May 18, 2018
AT&T has confirmed that it will launch a premium over-the-top video service later this year, but it hasn't answered one fundamental question about how it will bring that service to market: What role will Google play?
This is no idle query. There's already evidence that AT&T Inc. (NYSE: T) is planning to use an Android-powered device for OTT streaming. Variety uncovered an FCC filing last October that showed an AT&T client device powered by Android TV.
Assuming this is the hardware that AT&T has planned for its new service, what kind of deal has the telco signed with Google (Nasdaq: GOOG)? And what does Google get out of it?
Figure 1: Source: FCC
There are two options for anyone running Android as a TV operating system. Option one is to go open source, using only the baseline code for Android and then developing functions like a TV launcher and integrations with third-party apps on top. Beyond the fact that the FCC filing mentioned above already suggests that AT&T isn't taking this route, it would be a difficult and time-consuming path for the telco to pursue. And it certainly wouldn't help with keeping investment costs down.
Option two is take on the full Android TV experience. Using Google's operator tier for Android TV, AT&T would be able to control the user interface for its service, maintain direct subscriber billing and offer access to features like voice control and Google Search. However, AT&T would also have to allow consumer access to other parts of the Android ecosystem, including competitive video apps.
On the surface, option two sounds like a reasonable tradeoff. In exchange for a licensing fee, AT&T gets a robust, well-supported platform, and even though users can migrate over to other apps, the default setting is for the telco's own service.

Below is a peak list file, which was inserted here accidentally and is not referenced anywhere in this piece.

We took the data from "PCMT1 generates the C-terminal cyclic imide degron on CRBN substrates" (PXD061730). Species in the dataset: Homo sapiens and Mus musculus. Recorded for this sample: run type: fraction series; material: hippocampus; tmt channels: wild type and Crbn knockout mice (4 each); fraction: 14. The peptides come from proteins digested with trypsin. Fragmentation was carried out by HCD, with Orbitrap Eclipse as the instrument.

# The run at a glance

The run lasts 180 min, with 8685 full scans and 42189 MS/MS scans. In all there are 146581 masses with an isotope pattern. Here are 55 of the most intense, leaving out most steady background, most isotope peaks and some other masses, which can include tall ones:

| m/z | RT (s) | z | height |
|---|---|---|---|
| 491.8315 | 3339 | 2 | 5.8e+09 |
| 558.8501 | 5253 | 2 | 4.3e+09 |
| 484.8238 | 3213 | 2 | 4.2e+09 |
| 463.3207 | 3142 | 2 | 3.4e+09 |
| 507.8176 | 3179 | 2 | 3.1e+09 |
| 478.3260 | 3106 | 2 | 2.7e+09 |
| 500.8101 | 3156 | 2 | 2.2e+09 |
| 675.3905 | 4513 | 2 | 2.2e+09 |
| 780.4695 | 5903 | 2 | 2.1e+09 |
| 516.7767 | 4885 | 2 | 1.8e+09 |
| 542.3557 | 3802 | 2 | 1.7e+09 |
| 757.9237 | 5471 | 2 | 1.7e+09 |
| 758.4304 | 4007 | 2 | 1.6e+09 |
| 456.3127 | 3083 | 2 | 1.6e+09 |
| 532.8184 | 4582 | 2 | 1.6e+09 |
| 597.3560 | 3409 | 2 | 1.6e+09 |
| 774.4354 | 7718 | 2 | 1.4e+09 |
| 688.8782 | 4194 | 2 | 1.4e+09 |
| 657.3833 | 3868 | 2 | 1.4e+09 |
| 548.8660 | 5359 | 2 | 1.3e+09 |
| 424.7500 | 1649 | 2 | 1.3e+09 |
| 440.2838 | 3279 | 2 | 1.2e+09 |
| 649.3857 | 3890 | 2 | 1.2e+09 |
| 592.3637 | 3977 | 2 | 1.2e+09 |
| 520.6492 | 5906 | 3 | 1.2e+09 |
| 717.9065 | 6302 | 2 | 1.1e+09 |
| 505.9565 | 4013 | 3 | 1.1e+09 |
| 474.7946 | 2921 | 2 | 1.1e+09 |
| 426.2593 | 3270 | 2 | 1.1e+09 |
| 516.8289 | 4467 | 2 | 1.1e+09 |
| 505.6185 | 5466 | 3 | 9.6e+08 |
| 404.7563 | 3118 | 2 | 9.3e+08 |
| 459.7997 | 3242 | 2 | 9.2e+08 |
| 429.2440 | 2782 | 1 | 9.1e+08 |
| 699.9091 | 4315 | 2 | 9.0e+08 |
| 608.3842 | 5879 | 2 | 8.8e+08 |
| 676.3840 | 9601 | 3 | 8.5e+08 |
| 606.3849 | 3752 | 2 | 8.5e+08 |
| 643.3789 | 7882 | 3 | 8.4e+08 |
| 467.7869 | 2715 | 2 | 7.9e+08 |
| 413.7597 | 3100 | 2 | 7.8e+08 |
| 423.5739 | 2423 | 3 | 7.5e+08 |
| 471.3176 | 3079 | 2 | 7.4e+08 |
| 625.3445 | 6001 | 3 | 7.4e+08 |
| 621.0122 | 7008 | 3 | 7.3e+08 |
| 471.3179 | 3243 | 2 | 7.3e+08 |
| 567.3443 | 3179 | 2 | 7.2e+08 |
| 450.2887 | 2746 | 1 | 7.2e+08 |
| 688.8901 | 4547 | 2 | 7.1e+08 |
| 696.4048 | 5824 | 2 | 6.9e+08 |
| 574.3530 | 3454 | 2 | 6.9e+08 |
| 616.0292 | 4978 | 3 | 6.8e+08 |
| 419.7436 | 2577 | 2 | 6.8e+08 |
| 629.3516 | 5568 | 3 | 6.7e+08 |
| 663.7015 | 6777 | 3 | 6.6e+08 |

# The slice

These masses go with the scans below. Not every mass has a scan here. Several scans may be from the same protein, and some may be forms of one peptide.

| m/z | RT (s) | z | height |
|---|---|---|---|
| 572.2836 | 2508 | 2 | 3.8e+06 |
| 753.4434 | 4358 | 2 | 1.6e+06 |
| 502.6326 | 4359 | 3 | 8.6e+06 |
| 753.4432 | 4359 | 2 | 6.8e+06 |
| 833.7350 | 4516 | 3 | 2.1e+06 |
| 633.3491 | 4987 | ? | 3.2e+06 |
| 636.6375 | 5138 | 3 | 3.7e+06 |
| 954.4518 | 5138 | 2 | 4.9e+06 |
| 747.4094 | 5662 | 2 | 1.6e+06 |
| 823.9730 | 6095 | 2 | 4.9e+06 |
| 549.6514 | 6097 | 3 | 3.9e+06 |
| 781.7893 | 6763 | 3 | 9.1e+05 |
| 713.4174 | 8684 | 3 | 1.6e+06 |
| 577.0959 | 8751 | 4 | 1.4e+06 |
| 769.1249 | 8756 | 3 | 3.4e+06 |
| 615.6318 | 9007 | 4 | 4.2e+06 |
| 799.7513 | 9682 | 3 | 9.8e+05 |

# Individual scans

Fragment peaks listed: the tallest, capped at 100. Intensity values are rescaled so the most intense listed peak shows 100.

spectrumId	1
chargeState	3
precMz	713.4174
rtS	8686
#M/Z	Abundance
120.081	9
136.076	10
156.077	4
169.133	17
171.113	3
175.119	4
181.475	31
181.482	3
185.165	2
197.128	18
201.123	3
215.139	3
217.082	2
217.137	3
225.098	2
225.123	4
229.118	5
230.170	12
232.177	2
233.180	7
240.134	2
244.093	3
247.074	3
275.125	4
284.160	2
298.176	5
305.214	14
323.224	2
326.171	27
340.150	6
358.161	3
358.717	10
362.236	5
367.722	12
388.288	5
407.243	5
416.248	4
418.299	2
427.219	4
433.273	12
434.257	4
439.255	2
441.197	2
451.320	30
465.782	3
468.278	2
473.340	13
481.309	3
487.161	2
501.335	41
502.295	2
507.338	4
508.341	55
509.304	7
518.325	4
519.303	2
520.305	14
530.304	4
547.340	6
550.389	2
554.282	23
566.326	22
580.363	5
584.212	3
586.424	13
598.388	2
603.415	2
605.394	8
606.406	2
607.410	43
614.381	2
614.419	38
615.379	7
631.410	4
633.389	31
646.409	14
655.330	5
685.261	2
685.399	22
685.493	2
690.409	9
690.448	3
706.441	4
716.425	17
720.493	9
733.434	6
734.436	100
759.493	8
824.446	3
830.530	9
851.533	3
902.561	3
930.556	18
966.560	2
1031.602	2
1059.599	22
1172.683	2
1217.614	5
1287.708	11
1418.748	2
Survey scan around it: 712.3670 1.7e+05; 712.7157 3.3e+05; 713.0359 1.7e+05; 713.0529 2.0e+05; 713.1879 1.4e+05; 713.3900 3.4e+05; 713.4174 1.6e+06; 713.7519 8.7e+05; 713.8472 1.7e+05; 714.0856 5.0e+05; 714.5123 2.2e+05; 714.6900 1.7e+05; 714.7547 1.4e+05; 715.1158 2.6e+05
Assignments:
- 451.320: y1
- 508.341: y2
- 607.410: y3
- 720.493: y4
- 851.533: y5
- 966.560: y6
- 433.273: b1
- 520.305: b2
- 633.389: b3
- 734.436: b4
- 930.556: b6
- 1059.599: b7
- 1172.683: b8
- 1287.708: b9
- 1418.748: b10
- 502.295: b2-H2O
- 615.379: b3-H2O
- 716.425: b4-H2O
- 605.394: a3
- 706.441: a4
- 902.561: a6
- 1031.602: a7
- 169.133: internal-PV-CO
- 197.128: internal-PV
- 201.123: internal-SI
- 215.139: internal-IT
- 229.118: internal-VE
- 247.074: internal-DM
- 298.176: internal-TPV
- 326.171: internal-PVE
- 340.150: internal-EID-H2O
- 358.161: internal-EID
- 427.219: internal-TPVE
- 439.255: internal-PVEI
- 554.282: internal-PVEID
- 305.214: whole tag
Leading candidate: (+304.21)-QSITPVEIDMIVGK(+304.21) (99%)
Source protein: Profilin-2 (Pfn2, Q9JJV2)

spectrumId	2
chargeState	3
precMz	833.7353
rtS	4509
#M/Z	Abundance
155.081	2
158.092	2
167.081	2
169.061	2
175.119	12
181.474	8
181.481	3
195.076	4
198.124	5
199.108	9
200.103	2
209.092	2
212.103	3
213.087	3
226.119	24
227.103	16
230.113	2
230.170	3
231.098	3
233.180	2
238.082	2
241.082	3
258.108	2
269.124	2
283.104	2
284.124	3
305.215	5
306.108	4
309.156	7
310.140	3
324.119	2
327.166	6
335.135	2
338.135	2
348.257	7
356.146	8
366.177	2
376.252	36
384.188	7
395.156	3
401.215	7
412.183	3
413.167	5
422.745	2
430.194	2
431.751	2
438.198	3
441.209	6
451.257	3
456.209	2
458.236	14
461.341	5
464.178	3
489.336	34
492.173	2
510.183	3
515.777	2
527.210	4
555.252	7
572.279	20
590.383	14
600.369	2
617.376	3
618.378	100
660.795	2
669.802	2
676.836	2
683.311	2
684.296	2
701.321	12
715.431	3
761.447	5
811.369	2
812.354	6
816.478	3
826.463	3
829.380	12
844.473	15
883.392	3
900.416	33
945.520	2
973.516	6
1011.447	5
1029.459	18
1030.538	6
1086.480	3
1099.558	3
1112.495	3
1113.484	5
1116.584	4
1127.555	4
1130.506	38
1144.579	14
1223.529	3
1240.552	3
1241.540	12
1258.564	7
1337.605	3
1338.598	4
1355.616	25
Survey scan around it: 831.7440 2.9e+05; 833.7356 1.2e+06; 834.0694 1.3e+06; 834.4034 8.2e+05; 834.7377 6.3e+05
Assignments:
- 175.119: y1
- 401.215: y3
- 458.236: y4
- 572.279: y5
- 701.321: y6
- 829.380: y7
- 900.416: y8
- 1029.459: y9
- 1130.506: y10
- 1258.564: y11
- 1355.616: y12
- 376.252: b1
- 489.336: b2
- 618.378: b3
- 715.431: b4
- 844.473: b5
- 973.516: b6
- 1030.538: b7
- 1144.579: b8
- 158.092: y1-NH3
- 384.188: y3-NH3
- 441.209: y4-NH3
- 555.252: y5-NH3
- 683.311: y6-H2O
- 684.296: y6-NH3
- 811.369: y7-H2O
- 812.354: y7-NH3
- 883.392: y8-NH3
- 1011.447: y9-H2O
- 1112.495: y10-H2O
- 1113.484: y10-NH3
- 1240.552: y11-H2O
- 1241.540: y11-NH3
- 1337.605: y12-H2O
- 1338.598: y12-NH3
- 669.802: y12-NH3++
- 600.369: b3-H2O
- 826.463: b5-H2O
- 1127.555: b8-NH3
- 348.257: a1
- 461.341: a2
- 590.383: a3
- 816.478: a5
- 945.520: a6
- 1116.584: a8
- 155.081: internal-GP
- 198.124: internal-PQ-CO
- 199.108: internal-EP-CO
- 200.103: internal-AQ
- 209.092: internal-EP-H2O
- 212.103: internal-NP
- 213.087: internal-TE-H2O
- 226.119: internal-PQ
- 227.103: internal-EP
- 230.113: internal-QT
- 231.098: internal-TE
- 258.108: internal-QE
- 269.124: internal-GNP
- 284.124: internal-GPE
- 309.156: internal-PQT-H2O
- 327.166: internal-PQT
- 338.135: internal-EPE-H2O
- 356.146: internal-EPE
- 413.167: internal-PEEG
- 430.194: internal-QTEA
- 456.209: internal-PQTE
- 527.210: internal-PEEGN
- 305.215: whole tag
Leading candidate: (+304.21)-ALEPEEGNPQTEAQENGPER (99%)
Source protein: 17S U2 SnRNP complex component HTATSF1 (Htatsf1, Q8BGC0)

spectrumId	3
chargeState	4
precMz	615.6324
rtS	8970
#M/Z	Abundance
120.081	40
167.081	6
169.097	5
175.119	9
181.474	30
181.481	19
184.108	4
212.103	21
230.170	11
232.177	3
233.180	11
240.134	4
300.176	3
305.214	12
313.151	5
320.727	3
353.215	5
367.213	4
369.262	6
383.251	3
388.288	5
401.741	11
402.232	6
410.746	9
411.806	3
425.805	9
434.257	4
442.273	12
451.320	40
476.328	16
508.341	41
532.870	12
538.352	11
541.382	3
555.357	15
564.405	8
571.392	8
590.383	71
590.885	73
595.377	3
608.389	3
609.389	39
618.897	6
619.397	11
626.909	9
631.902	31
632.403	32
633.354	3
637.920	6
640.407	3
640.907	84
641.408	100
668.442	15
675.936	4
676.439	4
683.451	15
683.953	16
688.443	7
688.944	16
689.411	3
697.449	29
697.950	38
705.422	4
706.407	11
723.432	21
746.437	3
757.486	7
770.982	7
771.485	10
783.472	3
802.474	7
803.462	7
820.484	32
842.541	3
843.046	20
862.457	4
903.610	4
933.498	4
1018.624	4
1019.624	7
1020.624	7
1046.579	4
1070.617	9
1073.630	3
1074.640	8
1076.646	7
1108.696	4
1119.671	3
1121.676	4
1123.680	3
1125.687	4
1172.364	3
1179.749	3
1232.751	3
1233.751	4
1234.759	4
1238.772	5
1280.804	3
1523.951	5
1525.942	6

But, and this is a big but, there's another hidden cost to the arrangement: data. Google gets to collect new data on user behavior when Android TV is deployed.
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There's no way for us to know the terms of an agreement between AT&T and Google, assuming there is a deal in the works. But at the very least I imagine Google can ferret out what shows consumers watch and how they search for TV-related content. And if AT&T eventually migrates its entire customer base over to that OTT platform, that means new data on 25 million consumers across the US. For an advertising company, that's a gold mine.
Ironically, AT&T could also be assisting Google with data at a time when the telco itself is looking to stand up a new advertising platform for TV. AT&T CEO Randall Stephenson has been making a big deal of the company's advertising strategy, which it plans to put into effect if and when the deal to acquire Time Warner Inc. (NYSE: TWX) goes through. In fact, at the recent JPMorgan Telecom Media & Technology Conference conference where Stephenson first confirmed a new OTT service is on the way, he also said point blank about the company's advertising plans: "This is taking to the world of premium video what Facebook and Google have done so expertly in the world of digital." (Credit: Seeking Alpha transcript.)
AT&T is betting a lot of its future in TV on advertising. And yet it's doing so while also potentially giving more ammunition to one of its greatest rivals. There may be no better alternative, but it sure seems like a bit of a devil's bargain.
— Mari Silbey, Senior Editor, Light Reading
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